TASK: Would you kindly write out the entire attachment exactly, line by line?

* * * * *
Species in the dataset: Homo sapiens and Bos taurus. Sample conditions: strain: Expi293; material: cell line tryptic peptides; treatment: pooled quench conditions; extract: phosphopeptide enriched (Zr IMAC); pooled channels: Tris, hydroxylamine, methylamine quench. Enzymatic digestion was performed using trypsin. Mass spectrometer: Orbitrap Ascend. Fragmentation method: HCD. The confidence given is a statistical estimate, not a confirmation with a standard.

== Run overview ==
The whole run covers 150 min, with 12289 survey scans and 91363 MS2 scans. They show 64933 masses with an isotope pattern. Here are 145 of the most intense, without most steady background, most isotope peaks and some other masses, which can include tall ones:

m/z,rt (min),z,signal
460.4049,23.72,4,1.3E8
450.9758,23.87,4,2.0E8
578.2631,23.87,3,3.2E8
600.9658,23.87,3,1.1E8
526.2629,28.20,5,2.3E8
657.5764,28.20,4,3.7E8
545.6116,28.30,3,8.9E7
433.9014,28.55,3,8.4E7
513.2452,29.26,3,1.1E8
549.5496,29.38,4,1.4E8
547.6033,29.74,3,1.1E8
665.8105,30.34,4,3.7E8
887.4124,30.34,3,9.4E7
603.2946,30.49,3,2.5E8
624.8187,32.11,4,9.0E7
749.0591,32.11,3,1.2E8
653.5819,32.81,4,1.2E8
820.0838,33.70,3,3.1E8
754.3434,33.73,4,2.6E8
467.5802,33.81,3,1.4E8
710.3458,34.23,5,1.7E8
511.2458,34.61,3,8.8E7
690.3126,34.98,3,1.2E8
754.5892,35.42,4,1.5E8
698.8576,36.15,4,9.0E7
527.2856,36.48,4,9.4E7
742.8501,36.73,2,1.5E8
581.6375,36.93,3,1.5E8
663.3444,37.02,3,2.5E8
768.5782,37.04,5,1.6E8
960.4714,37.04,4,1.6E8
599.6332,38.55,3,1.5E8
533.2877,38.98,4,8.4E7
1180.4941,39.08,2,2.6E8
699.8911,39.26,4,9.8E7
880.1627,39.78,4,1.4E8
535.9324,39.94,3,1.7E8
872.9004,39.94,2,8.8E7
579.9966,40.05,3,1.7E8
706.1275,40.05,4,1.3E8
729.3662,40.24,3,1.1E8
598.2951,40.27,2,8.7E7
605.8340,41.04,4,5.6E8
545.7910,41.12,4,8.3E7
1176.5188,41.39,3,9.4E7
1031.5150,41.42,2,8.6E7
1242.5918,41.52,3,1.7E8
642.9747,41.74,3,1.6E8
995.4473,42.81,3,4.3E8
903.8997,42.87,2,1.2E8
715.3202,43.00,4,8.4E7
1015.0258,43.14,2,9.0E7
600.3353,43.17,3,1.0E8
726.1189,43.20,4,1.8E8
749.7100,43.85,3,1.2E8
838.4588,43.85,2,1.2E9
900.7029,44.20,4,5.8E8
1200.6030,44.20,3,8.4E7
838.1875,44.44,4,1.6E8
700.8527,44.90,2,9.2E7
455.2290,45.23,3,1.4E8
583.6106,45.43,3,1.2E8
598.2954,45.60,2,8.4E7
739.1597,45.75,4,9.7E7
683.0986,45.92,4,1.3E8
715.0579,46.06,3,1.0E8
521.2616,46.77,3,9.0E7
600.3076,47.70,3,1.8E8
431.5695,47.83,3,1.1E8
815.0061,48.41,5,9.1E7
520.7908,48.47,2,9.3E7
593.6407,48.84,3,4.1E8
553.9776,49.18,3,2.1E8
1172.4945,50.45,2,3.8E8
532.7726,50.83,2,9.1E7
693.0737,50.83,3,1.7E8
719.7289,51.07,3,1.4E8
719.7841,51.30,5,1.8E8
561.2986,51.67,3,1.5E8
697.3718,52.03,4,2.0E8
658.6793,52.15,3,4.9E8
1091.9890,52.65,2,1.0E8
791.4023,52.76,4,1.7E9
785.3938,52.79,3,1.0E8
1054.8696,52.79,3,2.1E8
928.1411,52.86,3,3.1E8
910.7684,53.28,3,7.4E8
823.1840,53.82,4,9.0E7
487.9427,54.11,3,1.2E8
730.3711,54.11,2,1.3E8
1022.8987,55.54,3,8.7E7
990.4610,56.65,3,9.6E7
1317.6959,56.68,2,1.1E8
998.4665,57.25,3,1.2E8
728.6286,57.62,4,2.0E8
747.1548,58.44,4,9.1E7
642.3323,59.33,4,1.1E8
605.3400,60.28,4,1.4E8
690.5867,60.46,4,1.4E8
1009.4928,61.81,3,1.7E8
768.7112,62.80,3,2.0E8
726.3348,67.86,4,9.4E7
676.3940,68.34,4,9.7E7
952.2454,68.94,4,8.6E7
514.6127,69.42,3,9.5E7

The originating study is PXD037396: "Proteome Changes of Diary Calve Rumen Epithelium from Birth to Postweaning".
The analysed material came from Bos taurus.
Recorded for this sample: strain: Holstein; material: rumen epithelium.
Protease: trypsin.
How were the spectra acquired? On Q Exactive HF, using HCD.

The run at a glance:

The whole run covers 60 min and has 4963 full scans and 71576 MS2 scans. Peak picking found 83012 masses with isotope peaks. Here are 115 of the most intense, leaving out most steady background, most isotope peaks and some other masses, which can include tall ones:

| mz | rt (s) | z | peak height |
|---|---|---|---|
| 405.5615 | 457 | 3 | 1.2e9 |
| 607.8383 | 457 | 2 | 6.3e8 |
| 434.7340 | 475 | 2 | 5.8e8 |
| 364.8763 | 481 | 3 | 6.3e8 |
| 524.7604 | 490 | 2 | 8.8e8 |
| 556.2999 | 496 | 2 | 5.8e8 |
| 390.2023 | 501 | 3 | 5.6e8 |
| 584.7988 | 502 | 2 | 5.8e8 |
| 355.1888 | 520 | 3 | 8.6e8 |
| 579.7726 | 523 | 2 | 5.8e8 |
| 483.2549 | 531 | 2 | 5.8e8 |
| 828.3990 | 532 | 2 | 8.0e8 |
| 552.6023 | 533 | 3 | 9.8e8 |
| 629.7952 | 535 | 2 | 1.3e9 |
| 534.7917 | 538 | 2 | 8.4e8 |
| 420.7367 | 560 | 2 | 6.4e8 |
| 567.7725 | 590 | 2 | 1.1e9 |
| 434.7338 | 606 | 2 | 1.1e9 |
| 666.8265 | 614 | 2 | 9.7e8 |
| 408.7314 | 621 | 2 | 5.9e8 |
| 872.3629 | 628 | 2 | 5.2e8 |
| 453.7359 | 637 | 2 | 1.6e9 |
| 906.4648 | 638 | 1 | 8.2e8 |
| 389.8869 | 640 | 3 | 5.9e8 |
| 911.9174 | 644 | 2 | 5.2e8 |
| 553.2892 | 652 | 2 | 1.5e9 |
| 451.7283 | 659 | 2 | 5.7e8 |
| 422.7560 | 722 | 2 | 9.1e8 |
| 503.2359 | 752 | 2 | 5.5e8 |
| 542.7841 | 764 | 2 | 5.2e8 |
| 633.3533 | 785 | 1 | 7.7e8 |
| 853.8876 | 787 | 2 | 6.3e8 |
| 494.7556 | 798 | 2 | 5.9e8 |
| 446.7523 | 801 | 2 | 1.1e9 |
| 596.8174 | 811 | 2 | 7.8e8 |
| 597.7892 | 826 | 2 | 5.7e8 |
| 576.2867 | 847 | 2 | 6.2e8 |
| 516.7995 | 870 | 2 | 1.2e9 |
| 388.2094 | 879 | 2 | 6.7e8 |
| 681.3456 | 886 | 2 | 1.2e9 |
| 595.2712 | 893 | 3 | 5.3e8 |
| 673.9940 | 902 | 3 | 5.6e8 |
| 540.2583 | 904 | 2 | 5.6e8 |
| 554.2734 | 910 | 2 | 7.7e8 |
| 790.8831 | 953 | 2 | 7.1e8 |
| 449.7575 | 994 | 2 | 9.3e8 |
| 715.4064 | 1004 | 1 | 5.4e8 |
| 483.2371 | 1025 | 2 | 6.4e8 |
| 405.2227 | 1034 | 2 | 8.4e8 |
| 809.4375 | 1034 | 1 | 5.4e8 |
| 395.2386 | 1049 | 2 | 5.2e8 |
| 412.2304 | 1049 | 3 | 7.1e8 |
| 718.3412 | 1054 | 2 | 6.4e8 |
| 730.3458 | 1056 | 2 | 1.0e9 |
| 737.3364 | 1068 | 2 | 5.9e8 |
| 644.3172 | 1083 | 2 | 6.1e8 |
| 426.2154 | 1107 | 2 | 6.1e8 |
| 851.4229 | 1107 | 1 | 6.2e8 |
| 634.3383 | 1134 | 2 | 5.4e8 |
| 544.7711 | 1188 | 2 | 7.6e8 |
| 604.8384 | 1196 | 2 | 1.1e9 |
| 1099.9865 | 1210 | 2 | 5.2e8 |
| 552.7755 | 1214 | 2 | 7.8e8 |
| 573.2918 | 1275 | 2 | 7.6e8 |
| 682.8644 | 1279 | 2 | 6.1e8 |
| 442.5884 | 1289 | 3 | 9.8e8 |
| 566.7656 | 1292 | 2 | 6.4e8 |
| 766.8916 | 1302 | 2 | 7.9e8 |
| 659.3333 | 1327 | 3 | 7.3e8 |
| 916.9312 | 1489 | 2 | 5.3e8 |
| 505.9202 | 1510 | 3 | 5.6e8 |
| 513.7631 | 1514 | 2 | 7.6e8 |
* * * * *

Species in the dataset: Homo sapiens and Bos taurus. Sample conditions: strain: Expi293; material: cell line tryptic peptides; treatment: pooled quench conditions; extract: phosphopeptide enriched (Zr IMAC); pooled channels: Tris, hydroxylamine, methylamine quench. Enzymatic digestion was performed using trypsin. Mass spectrometer: Orbitrap Ascend. Fragmentation method: HCD. The confidence given is a statistical estimate, not a confirmation with a standard.

== Run overview ==
The whole run covers 150 min, with 12289 survey scans and 91363 MS2 scans. They show 64933 masses with an isotope pattern. Here are 145 of the most intense, without most steady background, most isotope peaks and some other masses, which can include tall ones:

m/z,rt (min),z,signal
460.4049,23.72,4,1.3E8
450.9758,23.87,4,2.0E8
578.2631,23.87,3,3.2E8
600.9658,23.87,3,1.1E8
526.2629,28.20,5,2.3E8
657.5764,28.20,4,3.7E8
545.6116,28.30,3,8.9E7
433.9014,28.55,3,8.4E7
513.2452,29.26,3,1.1E8
549.5496,29.38,4,1.4E8
547.6033,29.74,3,1.1E8
665.8105,30.34,4,3.7E8
887.4124,30.34,3,9.4E7
603.2946,30.49,3,2.5E8
624.8187,32.11,4,9.0E7
749.0591,32.11,3,1.2E8
653.5819,32.81,4,1.2E8
820.0838,33.70,3,3.1E8
754.3434,33.73,4,2.6E8
467.5802,33.81,3,1.4E8
710.3458,34.23,5,1.7E8
511.2458,34.61,3,8.8E7
690.3126,34.98,3,1.2E8
754.5892,35.42,4,1.5E8
698.8576,36.15,4,9.0E7
527.2856,36.48,4,9.4E7
742.8501,36.73,2,1.5E8
581.6375,36.93,3,1.5E8
663.3444,37.02,3,2.5E8
768.5782,37.04,5,1.6E8
960.4714,37.04,4,1.6E8
599.6332,38.55,3,1.5E8
533.2877,38.98,4,8.4E7
1180.4941,39.08,2,2.6E8
699.8911,39.26,4,9.8E7
880.1627,39.78,4,1.4E8
535.9324,39.94,3,1.7E8
872.9004,39.94,2,8.8E7
579.9966,40.05,3,1.7E8
706.1275,40.05,4,1.3E8
729.3662,40.24,3,1.1E8
598.2951,40.27,2,8.7E7
605.8340,41.04,4,5.6E8
545.7910,41.12,4,8.3E7
1176.5188,41.39,3,9.4E7
1031.5150,41.42,2,8.6E7
1242.5918,41.52,3,1.7E8
642.9747,41.74,3,1.6E8
995.4473,42.81,3,4.3E8
903.8997,42.87,2,1.2E8
715.3202,43.00,4,8.4E7
1015.0258,43.14,2,9.0E7
600.3353,43.17,3,1.0E8
726.1189,43.20,4,1.8E8
749.7100,43.85,3,1.2E8
838.4588,43.85,2,1.2E9
900.7029,44.20,4,5.8E8
1200.6030,44.20,3,8.4E7
838.1875,44.44,4,1.6E8
700.8527,44.90,2,9.2E7
455.2290,45.23,3,1.4E8
583.6106,45.43,3,1.2E8
598.2954,45.60,2,8.4E7
739.1597,45.75,4,9.7E7
683.0986,45.92,4,1.3E8
715.0579,46.06,3,1.0E8
521.2616,46.77,3,9.0E7
600.3076,47.70,3,1.8E8
431.5695,47.83,3,1.1E8
815.0061,48.41,5,9.1E7
520.7908,48.47,2,9.3E7
593.6407,48.84,3,4.1E8
553.9776,49.18,3,2.1E8
1172.4945,50.45,2,3.8E8
532.7726,50.83,2,9.1E7
693.0737,50.83,3,1.7E8
719.7289,51.07,3,1.4E8
719.7841,51.30,5,1.8E8
561.2986,51.67,3,1.5E8
697.3718,52.03,4,2.0E8
658.6793,52.15,3,4.9E8
1091.9890,52.65,2,1.0E8
791.4023,52.76,4,1.7E9
785.3938,52.79,3,1.0E8
1054.8696,52.79,3,2.1E8
928.1411,52.86,3,3.1E8
910.7684,53.28,3,7.4E8
823.1840,53.82,4,9.0E7
487.9427,54.11,3,1.2E8
730.3711,54.11,2,1.3E8
1022.8987,55.54,3,8.7E7
990.4610,56.65,3,9.6E7
1317.6959,56.68,2,1.1E8
998.4665,57.25,3,1.2E8
728.6286,57.62,4,2.0E8
747.1548,58.44,4,9.1E7
642.3323,59.33,4,1.1E8
605.3400,60.28,4,1.4E8
690.5867,60.46,4,1.4E8
1009.4928,61.81,3,1.7E8
768.7112,62.80,3,2.0E8
726.3348,67.86,4,9.4E7
676.3940,68.34,4,9.7E7
952.2454,68.94,4,8.6E7
514.6127,69.42,3,9.5E7

The originating study is PXD037396: "Proteome Changes of Diary Calve Rumen Epithelium from Birth to Postweaning".
The analysed material came from Bos taurus.
Recorded for this sample: strain: Holstein; material: rumen epithelium.
Protease: trypsin.
How were the spectra acquired? On Q Exactive HF, using HCD.

The run at a glance:

The whole run covers 60 min and has 4963 full scans and 71576 MS2 scans. Peak picking found 83012 masses with isotope peaks. Here are 115 of the most intense, leaving out most steady background, most isotope peaks and some other masses, which can include tall ones:

| mz | rt (s) | z | peak height |
|---|---|---|---|
| 405.5615 | 457 | 3 | 1.2e9 |
| 607.8383 | 457 | 2 | 6.3e8 |
| 434.7340 | 475 | 2 | 5.8e8 |
| 364.8763 | 481 | 3 | 6.3e8 |
| 524.7604 | 490 | 2 | 8.8e8 |
| 556.2999 | 496 | 2 | 5.8e8 |
| 390.2023 | 501 | 3 | 5.6e8 |
| 584.7988 | 502 | 2 | 5.8e8 |
| 355.1888 | 520 | 3 | 8.6e8 |
| 579.7726 | 523 | 2 | 5.8e8 |
| 483.2549 | 531 | 2 | 5.8e8 |
| 828.3990 | 532 | 2 | 8.0e8 |
| 552.6023 | 533 | 3 | 9.8e8 |
| 629.7952 | 535 | 2 | 1.3e9 |
| 534.7917 | 538 | 2 | 8.4e8 |
| 420.7367 | 560 | 2 | 6.4e8 |
| 567.7725 | 590 | 2 | 1.1e9 |
| 434.7338 | 606 | 2 | 1.1e9 |
| 666.8265 | 614 | 2 | 9.7e8 |
| 408.7314 | 621 | 2 | 5.9e8 |
| 872.3629 | 628 | 2 | 5.2e8 |
| 453.7359 | 637 | 2 | 1.6e9 |
| 906.4648 | 638 | 1 | 8.2e8 |
| 389.8869 | 640 | 3 | 5.9e8 |
| 911.9174 | 644 | 2 | 5.2e8 |
| 553.2892 | 652 | 2 | 1.5e9 |
| 451.7283 | 659 | 2 | 5.7e8 |
| 422.7560 | 722 | 2 | 9.1e8 |
| 503.2359 | 752 | 2 | 5.5e8 |
| 542.7841 | 764 | 2 | 5.2e8 |
| 633.3533 | 785 | 1 | 7.7e8 |
| 853.8876 | 787 | 2 | 6.3e8 |
| 494.7556 | 798 | 2 | 5.9e8 |
| 446.7523 | 801 | 2 | 1.1e9 |
| 596.8174 | 811 | 2 | 7.8e8 |
| 597.7892 | 826 | 2 | 5.7e8 |
| 576.2867 | 847 | 2 | 6.2e8 |
| 516.7995 | 870 | 2 | 1.2e9 |
| 388.2094 | 879 | 2 | 6.7e8 |
| 681.3456 | 886 | 2 | 1.2e9 |
| 595.2712 | 893 | 3 | 5.3e8 |
| 673.9940 | 902 | 3 | 5.6e8 |
| 540.2583 | 904 | 2 | 5.6e8 |
| 554.2734 | 910 | 2 | 7.7e8 |
| 790.8831 | 953 | 2 | 7.1e8 |
| 449.7575 | 994 | 2 | 9.3e8 |
| 715.4064 | 1004 | 1 | 5.4e8 |
| 483.2371 | 1025 | 2 | 6.4e8 |
| 405.2227 | 1034 | 2 | 8.4e8 |
| 809.4375 | 1034 | 1 | 5.4e8 |
| 395.2386 | 1049 | 2 | 5.2e8 |
| 412.2304 | 1049 | 3 | 7.1e8 |
| 718.3412 | 1054 | 2 | 6.4e8 |
| 730.3458 | 1056 | 2 | 1.0e9 |
| 737.3364 | 1068 | 2 | 5.9e8 |
| 644.3172 | 1083 | 2 | 6.1e8 |
| 426.2154 | 1107 | 2 | 6.1e8 |
| 851.4229 | 1107 | 1 | 6.2e8 |
| 634.3383 | 1134 | 2 | 5.4e8 |
| 544.7711 | 1188 | 2 | 7.6e8 |
| 604.8384 | 1196 | 2 | 1.1e9 |
| 1099.9865 | 1210 | 2 | 5.2e8 |
| 552.7755 | 1214 | 2 | 7.8e8 |
| 573.2918 | 1275 | 2 | 7.6e8 |
| 682.8644 | 1279 | 2 | 6.1e8 |
| 442.5884 | 1289 | 3 | 9.8e8 |
| 566.7656 | 1292 | 2 | 6.4e8 |
| 766.8916 | 1302 | 2 | 7.9e8 |
| 659.3333 | 1327 | 3 | 7.3e8 |
| 916.9312 | 1489 | 2 | 5.3e8 |
| 505.9202 | 1510 | 3 | 5.6e8 |
| 513.7631 | 1514 | 2 | 7.6e8 |